I come from a long line of people with soil under their fingernails from playing in the garden or in the fields. My father’s parents’ families were farmers for a couple of generations before him. He was a nursery owner, landscaper, an agronomist, crop adviser and farm consultant. I learned a lot by watching, listening to, and helping him.
To me, building berms around trees and mulching to hold onto moisture in the soil seem like no-brainers. But these are things a lot of people might not learn by growing up in the city. I realize some of the Capper’s Farmer readers might not understand the value of the practice. If you’re planting a LOT of trees, you’ll probably skip the berm/mulch chore, but if you only have a few, as we do, this is a great water saver.
We planted three olive trees last year, before we discovered how terribly allergic to them my husband is. I’m going to keep both the olives and the husband, but he’s getting allergy shots now. Curing olives has become a hobby (I get them from a friend until ours produce enough).
When we planted our trees, they each had a small berm around them, which creates a water well, for deep watering. Over time, berms wear down and erode. Goats, deer, Guinea fowl, and chickens all add to the drama. Any mulch we placed around them is gone and has been replaced by dried weeds.
I don’t know about other country folks, but at our place, we have piles: piles of manure, piles of old straw, piles of materials, and more. It gets a little annoying at times, but there seems to be a season for everything. When I decided to rebuild the berms and mulch the trees, I was able to get rid of some straw we’ve had piled at the end of our house for more than a year. That made me smile!
I put approximately 2 inches of straw in the wells around the trunks of each tree. If I’d had more, I would have made it 4 inches deep. I’ll add more mulch as needed throughout the summer and into fall. Water retention is my No. 1 reason for mulching. Weed control is the other reason.
It’s important that you don’t mulch with hay. Hay has seeds. Seeds will germinate. If I put hay around my olive trees, by the spring, the oats and wheat would be taller than my trees. Straw is the stalk that’s left after oats, barley and wheat are harvested for their grains. Hay is the stalks with seeds still attached and is used to feed livestock.
I watered my olive trees before starting the berm building project. Then I took our big wheelbarrow to a couple of piles of manure and shoveled it in. I use old manure that’s seasoned for at least a year. This is really important. Most fresh manure is too hot (high nitrogen content) and will burn or kill your plants and trees. Allergies aside, my husband doesn’t want to kill the trees. He’s looking forward to home-cured olives as much as I am.
I mixed equal parts horse/chicken manure and added water to moisten it. My chicken manure is probably equal parts sawdust (from a local furniture manufacturer), sand and manure scooped out of the coop a few times a year and piled where it can season or ‘mellow.’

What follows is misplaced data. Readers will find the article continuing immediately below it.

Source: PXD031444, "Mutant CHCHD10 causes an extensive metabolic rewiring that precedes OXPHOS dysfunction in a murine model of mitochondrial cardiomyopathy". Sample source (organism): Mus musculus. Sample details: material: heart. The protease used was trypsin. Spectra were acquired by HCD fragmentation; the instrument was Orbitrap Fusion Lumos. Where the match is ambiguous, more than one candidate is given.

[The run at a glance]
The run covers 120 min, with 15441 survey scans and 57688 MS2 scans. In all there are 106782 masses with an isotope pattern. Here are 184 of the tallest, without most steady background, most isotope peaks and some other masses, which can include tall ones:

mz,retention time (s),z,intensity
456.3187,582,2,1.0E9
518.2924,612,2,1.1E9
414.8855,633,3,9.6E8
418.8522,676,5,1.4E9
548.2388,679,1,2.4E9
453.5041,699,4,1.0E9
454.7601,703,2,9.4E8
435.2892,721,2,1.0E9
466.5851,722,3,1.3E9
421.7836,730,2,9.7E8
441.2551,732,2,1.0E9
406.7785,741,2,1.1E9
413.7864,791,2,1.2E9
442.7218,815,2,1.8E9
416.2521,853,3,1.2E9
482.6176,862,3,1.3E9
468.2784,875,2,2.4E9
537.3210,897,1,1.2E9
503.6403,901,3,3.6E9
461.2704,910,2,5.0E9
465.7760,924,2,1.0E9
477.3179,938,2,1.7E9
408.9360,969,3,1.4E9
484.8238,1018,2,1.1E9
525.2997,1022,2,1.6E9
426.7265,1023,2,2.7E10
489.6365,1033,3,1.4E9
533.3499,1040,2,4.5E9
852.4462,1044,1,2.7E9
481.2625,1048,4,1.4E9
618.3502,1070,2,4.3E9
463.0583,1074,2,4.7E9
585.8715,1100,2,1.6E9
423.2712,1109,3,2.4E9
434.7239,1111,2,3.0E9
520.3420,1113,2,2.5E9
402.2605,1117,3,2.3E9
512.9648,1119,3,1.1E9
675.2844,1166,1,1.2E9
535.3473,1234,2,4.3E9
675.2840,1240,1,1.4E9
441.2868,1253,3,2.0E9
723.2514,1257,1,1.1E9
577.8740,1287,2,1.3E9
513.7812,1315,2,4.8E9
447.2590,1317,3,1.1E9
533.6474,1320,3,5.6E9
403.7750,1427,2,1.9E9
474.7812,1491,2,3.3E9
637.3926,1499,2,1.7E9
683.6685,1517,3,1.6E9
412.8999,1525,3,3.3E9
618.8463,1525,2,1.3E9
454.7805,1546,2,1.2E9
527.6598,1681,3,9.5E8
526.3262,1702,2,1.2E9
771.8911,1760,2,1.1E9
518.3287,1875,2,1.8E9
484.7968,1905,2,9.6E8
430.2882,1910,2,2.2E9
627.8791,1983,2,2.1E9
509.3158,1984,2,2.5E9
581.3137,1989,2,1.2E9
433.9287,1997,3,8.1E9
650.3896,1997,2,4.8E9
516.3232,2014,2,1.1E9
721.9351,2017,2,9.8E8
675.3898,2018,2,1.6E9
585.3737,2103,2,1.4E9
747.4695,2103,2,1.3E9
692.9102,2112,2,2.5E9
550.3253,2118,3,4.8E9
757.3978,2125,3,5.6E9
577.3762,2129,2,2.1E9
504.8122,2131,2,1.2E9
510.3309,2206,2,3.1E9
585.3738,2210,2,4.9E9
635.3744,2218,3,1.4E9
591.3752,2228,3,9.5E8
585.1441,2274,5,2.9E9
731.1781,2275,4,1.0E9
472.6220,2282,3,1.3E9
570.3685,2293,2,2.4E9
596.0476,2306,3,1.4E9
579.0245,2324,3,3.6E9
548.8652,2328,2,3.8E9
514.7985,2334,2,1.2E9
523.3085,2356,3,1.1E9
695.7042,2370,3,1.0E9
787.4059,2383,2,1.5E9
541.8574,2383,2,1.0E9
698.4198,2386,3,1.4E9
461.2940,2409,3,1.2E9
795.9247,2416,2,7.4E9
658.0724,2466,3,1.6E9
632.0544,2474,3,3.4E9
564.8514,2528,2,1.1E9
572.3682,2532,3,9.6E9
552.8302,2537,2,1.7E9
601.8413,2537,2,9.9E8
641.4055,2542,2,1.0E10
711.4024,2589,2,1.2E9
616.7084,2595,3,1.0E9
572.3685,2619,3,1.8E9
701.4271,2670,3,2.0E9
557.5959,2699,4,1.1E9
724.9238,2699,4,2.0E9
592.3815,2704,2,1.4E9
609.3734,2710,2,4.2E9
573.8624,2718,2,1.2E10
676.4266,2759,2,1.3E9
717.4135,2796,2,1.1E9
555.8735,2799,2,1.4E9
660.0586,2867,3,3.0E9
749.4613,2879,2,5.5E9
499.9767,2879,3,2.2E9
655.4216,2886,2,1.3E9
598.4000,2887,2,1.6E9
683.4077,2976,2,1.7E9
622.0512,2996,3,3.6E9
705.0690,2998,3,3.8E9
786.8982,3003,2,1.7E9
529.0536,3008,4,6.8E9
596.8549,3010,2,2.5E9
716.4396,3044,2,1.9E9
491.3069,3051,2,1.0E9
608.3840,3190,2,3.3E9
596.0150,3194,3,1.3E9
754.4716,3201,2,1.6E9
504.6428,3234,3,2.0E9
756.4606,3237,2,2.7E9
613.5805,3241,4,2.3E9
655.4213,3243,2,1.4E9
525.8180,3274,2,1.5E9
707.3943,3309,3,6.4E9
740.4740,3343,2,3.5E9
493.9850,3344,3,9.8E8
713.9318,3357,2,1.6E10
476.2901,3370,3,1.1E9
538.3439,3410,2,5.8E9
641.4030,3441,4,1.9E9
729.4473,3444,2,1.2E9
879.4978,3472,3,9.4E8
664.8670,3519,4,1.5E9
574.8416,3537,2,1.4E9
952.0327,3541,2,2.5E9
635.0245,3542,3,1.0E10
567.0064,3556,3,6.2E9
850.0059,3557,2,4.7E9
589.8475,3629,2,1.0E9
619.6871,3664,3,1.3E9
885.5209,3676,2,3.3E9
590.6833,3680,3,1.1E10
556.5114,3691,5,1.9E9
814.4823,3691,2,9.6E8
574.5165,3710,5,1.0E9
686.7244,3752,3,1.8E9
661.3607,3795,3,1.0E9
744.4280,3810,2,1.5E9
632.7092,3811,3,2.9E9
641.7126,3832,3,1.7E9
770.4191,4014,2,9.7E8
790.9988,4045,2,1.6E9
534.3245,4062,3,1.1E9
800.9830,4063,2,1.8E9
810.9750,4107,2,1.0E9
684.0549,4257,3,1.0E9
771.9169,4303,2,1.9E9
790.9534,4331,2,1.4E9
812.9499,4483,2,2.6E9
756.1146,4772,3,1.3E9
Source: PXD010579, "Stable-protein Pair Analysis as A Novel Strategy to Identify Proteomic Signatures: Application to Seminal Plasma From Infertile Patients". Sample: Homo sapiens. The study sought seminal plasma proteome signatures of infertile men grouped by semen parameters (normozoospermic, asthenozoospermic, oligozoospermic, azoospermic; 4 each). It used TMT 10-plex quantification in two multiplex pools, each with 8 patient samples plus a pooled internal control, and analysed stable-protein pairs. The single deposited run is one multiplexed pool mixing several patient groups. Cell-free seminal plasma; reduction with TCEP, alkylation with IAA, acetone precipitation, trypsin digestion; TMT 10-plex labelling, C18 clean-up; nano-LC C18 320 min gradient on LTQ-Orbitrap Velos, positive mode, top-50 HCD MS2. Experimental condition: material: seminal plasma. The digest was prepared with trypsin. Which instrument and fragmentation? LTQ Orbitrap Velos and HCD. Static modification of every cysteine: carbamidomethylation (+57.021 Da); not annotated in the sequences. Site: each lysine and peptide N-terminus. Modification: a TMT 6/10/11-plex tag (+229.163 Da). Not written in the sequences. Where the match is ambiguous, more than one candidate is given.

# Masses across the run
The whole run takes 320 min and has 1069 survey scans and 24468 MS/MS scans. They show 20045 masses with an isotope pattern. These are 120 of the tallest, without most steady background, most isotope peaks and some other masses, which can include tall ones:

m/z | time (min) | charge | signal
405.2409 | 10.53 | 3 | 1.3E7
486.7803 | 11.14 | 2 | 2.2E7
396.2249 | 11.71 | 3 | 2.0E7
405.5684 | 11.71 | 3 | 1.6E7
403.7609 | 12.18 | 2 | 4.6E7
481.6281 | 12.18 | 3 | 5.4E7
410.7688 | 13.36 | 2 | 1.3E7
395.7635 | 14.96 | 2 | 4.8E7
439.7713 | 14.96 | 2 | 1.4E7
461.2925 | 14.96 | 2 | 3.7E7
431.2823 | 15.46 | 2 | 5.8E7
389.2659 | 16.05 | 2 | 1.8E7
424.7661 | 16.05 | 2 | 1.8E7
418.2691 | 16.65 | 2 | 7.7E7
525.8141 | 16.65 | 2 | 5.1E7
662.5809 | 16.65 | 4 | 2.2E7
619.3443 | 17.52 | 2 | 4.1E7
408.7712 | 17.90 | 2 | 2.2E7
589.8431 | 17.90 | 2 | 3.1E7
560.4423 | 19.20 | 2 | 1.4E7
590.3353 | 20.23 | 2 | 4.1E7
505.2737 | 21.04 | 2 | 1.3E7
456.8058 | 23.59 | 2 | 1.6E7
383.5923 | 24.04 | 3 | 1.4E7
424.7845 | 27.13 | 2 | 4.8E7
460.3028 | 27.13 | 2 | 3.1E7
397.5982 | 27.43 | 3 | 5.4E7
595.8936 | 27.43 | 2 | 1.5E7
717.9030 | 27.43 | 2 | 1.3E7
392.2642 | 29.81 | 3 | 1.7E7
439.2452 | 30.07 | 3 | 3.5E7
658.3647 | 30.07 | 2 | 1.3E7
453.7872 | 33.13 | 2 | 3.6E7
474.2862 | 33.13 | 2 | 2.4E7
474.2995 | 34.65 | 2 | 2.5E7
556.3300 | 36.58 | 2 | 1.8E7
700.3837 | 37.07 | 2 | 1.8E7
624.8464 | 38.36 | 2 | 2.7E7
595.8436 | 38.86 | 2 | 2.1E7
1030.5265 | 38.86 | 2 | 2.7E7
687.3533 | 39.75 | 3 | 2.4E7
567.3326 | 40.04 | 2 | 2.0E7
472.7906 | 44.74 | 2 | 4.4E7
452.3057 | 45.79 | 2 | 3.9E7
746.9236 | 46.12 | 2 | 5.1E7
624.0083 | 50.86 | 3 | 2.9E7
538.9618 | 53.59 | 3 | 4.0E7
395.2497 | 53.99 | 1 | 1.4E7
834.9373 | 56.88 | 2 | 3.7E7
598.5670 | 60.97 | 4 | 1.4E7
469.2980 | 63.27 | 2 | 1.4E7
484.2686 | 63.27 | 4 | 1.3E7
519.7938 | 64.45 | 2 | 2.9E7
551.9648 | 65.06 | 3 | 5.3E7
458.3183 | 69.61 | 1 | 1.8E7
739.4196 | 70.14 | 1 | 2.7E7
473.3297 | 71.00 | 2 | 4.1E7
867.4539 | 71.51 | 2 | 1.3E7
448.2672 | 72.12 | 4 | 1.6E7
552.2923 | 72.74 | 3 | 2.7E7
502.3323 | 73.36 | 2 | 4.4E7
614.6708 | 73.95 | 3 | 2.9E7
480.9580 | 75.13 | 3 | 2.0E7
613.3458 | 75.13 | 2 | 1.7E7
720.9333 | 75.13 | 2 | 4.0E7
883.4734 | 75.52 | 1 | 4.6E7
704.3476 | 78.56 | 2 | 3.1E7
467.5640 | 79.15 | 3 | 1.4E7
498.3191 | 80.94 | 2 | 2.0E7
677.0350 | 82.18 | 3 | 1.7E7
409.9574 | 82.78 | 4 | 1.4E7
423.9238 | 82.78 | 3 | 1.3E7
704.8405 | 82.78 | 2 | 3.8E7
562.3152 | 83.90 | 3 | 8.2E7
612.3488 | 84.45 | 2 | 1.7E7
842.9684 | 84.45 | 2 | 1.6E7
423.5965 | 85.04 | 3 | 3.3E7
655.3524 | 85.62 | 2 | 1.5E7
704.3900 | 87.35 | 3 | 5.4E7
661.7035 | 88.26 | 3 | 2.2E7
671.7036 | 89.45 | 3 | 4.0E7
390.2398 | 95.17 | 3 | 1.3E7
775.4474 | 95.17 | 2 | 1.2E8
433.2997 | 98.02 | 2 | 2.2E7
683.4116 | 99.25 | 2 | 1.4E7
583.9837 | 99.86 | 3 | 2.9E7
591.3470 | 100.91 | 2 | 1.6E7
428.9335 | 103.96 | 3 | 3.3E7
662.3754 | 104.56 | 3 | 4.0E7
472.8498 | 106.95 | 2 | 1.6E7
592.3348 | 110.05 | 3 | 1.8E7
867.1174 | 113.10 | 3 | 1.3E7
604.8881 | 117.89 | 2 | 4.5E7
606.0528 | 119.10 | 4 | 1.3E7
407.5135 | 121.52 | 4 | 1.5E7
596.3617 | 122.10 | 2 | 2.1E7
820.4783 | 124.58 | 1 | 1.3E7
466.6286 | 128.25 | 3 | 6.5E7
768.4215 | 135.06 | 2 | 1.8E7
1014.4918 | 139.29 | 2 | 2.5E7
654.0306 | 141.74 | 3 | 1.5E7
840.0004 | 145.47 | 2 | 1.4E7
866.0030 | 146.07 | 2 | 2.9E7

All of my trees are planted on a slope so I don’t have to put the berm at the top of the tree well. If you plant on flat land, you will have to make an entire circle around your tree. Give your tree plenty of room around the trunk. If you place soil against the trunk, you can suffocate the tree. I gave my trees at least a foot of space between the trunk and the berm.
Once my berm is built and I’ve smoothed it out with my hands, I place more straw on the berm. This helps it hold its shape and keeps it from eroding easily; basically it holds together longer. They really need to last at least through the summer, and my hope is that they’ll last until next spring. I water it all down again, then water each tree until I fill the well that was created when I built the berm.
If you build your berms with aged manure, you are feeding them as you water because there’s really good stuff in the manure. You’ll notice some brown fluid running off your berm when you water it down. This is GOOD and your trees appreciate it.
So, plan on building (or repairing) your berms at least annually and adding mulch as needed. If you don’t have manure piles lying around, find out if you can get some horse manure from a local stable. Let it sit in a pile for at least six months. As I said, I let mine sit for a year. If you have to buy it at a home improvement store or nursery, ask the sales associate what brand/type is best for your project. I have no idea what you’d use.
If buying an entire bale of straw seems like a waste, find out if neighbors will go in on it with you. Or you can let the leftover straw sit somewhere in the yard. Cover it in the rain and you may be able to use it for a couple of years, as I’ve done.
**Some horse manure is contaminated with broad leaf weed killer applied to the hay the horses are eating. Recent studies show that some horse manure is toxic and deadly to plants because the herbicides pass through the animals’ digestive tract. I don’t know if there is a remedy to this. Research this to find out more.**
I hope you’ve enjoyed this blog about tree berms and mulching. A lot is going on at Nana’s Ranch these days, including a drought and the real fear that our well could dry up before the summer is over.
God bless you all.